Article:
Many new perspectives on health have come to light in recent years. The concept of hug therapy has recently been brought to the forefront through a new Carnegie Mellon University study. The study suggests that receiving consistent hugs can ease stress and help to combat the immunological effects of stress. This makes hug therapy potentially beneficial for those who suffer conditions caused by chronic stress like Adrenal Fatigue Syndrome (AFS).
Lack of Social Support and Illness
One of the best ways to examine the effects of social support on sicknesses and recovery, and how this relates to hug therapy, is to look at how the natural stress response system works.
The system through which the body responds to stress is called the NeuroEndoMetabolic (NEM) Stress Response. This response starts with the first signals in the brain and causes the hormonal and eventually physical responses associated with stress. This system can also have an effect on the immunological system of the body. In other words, being stressed can make you more susceptible to infection and illness.
This increased risk for sickness and infection is mainly due to the internal inflammation and poor nutrient absorption associated with stress. Some of the ways to manage this stress involve enlisting social support.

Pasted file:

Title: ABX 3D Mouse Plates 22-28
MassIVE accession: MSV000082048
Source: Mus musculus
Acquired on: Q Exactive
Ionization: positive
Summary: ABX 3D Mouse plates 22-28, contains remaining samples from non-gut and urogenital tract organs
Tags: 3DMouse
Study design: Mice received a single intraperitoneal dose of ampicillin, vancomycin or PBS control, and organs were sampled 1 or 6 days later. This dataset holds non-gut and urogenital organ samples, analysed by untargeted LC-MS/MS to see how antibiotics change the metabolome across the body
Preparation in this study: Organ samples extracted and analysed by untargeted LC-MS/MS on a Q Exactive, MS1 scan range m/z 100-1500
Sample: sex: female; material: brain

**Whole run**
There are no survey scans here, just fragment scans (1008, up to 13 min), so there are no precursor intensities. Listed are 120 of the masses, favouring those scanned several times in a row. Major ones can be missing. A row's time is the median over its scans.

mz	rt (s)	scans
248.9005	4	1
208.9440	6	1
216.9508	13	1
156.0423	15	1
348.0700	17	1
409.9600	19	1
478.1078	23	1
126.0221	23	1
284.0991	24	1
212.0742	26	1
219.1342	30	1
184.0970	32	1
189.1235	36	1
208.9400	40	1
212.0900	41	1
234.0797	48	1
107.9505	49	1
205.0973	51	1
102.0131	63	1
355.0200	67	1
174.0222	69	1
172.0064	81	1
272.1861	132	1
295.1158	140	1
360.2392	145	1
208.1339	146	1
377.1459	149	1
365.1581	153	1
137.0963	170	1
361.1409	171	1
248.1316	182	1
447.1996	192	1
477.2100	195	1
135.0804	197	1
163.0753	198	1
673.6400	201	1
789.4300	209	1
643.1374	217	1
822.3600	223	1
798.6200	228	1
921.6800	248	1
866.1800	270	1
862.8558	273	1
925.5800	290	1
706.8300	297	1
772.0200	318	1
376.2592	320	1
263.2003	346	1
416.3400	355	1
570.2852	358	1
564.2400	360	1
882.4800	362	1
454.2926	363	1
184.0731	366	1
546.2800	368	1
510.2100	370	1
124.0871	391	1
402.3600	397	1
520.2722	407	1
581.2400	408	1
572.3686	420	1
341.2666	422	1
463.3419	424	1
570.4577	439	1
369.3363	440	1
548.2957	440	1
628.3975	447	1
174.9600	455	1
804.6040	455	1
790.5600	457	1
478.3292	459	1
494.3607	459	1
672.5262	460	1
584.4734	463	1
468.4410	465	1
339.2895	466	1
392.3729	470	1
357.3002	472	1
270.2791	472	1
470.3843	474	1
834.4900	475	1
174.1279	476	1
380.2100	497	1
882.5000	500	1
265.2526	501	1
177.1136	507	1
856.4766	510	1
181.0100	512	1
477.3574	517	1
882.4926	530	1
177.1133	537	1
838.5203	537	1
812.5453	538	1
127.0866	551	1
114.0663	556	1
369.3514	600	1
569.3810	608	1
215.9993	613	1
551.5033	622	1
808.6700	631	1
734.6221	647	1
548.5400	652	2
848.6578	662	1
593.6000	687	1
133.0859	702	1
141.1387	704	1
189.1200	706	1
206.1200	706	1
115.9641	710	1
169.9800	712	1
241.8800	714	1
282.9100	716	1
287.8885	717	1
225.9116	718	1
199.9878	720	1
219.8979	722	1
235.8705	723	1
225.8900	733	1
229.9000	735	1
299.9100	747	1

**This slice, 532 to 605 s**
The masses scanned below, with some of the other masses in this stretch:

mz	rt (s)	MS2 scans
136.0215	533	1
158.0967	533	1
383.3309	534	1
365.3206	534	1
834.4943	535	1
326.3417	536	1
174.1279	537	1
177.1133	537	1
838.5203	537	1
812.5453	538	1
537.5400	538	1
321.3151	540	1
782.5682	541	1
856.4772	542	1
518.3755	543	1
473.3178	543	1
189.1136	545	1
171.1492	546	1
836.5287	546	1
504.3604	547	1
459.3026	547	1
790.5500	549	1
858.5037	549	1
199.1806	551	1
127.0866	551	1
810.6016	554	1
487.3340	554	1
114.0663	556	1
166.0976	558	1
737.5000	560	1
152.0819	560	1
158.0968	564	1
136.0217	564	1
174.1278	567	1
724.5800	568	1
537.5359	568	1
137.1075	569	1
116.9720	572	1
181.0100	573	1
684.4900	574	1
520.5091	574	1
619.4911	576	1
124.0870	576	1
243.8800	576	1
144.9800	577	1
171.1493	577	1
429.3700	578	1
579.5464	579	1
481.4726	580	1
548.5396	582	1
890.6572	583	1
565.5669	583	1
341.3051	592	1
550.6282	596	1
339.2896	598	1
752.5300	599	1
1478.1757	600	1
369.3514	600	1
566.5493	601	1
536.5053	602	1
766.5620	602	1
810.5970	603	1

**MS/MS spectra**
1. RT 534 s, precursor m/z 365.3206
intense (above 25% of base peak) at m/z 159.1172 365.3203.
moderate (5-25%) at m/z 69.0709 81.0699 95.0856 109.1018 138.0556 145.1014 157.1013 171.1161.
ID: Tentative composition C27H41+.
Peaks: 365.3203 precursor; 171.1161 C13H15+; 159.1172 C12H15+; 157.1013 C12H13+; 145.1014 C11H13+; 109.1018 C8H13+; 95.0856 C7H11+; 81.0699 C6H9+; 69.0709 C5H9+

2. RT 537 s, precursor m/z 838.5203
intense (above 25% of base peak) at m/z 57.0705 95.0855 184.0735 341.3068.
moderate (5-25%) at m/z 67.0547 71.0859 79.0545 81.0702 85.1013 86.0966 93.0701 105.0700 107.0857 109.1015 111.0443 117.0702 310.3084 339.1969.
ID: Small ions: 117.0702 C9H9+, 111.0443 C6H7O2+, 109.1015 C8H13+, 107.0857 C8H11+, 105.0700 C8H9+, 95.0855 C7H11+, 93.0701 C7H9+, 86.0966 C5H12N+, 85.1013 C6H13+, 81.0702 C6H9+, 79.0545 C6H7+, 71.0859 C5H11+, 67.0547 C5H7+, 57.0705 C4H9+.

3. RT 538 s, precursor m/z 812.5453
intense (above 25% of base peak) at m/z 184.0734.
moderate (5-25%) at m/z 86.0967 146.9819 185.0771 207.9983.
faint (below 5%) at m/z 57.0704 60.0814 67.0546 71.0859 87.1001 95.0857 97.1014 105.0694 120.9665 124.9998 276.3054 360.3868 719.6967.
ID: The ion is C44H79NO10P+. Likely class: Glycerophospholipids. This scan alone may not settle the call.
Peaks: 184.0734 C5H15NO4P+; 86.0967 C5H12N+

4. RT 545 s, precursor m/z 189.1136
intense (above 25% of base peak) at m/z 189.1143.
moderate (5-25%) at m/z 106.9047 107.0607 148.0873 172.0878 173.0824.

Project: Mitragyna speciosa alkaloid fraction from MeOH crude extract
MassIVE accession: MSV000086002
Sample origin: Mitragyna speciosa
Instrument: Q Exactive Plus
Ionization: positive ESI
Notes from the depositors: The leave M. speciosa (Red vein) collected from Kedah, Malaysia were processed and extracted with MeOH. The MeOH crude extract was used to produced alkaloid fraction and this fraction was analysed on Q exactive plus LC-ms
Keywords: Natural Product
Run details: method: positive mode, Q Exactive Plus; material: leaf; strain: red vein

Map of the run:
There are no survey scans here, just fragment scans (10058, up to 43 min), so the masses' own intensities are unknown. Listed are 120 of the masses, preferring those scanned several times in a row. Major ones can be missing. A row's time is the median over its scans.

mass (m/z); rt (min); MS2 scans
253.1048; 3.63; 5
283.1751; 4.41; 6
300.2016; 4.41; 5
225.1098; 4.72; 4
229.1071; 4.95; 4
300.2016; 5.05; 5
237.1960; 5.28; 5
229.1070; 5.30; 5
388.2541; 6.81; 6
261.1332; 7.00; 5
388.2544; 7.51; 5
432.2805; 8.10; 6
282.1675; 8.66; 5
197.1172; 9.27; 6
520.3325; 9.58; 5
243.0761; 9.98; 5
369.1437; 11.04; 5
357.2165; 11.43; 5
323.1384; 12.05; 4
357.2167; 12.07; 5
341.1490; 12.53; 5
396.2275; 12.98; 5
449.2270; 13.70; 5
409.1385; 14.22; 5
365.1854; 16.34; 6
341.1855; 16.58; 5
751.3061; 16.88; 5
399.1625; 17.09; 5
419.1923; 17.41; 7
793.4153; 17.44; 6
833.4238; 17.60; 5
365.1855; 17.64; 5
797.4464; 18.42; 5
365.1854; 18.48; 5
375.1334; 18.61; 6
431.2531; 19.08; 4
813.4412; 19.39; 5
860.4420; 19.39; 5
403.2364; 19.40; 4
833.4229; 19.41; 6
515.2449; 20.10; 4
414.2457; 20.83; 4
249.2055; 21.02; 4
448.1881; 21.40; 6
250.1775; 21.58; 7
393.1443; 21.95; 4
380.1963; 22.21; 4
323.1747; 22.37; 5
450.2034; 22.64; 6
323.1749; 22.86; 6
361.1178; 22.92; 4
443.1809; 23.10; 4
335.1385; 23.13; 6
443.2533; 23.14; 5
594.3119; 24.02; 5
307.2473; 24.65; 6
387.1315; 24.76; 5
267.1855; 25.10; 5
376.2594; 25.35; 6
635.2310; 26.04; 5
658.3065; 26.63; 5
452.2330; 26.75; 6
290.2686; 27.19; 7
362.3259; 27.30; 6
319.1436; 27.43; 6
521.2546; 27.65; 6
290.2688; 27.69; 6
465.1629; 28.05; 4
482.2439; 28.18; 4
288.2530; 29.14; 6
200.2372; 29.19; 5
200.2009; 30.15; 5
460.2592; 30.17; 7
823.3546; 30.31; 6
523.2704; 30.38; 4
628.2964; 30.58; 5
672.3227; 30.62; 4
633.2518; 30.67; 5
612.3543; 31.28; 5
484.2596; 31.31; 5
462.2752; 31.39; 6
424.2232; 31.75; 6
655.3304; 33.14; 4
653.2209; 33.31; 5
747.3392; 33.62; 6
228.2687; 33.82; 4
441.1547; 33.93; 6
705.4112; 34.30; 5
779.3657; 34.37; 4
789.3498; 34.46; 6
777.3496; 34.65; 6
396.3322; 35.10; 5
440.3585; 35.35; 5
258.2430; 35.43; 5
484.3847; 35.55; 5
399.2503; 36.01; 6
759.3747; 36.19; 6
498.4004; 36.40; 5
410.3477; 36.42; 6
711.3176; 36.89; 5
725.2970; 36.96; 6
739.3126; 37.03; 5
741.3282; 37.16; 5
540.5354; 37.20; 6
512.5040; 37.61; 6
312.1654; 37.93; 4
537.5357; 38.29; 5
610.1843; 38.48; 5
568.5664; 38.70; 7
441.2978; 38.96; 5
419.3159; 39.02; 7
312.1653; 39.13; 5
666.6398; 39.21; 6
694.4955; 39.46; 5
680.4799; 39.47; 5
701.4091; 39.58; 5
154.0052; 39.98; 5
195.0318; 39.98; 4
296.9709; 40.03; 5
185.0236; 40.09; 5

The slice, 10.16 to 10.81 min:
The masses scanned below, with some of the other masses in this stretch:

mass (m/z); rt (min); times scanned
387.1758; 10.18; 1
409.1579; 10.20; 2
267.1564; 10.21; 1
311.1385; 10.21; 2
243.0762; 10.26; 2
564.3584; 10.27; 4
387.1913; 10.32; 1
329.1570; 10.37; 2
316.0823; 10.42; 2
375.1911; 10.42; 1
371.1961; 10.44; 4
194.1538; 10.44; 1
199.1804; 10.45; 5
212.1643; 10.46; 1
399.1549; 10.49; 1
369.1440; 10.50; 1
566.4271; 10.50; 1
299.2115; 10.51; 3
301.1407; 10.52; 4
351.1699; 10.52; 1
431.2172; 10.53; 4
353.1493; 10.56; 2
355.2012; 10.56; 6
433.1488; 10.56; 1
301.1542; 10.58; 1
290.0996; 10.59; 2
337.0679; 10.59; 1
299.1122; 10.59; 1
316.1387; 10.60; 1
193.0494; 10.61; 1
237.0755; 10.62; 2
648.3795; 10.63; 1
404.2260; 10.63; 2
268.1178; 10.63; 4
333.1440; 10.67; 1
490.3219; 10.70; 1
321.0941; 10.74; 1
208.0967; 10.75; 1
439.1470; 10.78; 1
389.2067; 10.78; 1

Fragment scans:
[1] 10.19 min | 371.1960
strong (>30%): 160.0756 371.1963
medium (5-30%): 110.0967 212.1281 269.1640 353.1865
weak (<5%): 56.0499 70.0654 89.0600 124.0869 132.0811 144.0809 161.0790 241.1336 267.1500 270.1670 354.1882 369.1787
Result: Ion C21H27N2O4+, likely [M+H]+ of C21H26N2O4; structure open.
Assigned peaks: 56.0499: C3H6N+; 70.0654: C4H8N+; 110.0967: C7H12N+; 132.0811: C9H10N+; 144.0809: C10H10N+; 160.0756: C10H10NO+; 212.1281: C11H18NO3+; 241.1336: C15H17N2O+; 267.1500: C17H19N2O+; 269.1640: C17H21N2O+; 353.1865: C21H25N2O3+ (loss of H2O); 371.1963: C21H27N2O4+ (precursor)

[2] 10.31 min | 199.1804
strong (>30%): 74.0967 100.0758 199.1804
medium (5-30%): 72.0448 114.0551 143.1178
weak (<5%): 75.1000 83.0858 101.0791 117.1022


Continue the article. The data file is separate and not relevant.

The study by Carnegie Mellon University took 404 healthy adults and studied the level of interpersonal conflicts in their lives and how many hugs the participants got during a 14 day period. Then the participants were exposed to a common cold virus and spent time in a quarantined environment where their physical conditions were monitored.
The study found that there was a reduced risk of infection for those individuals who perceived social support when they experienced conflicts. The protective effect of the social support had approximately a 30% correlation with the hug therapy a person experienced. Further, there was no tie between having interpersonal conflicts and benefiting from the positive effects of hugs. This means that even if there were several conflicts that an individual was experiencing, hug therapy still reduced the risk of illness and infection.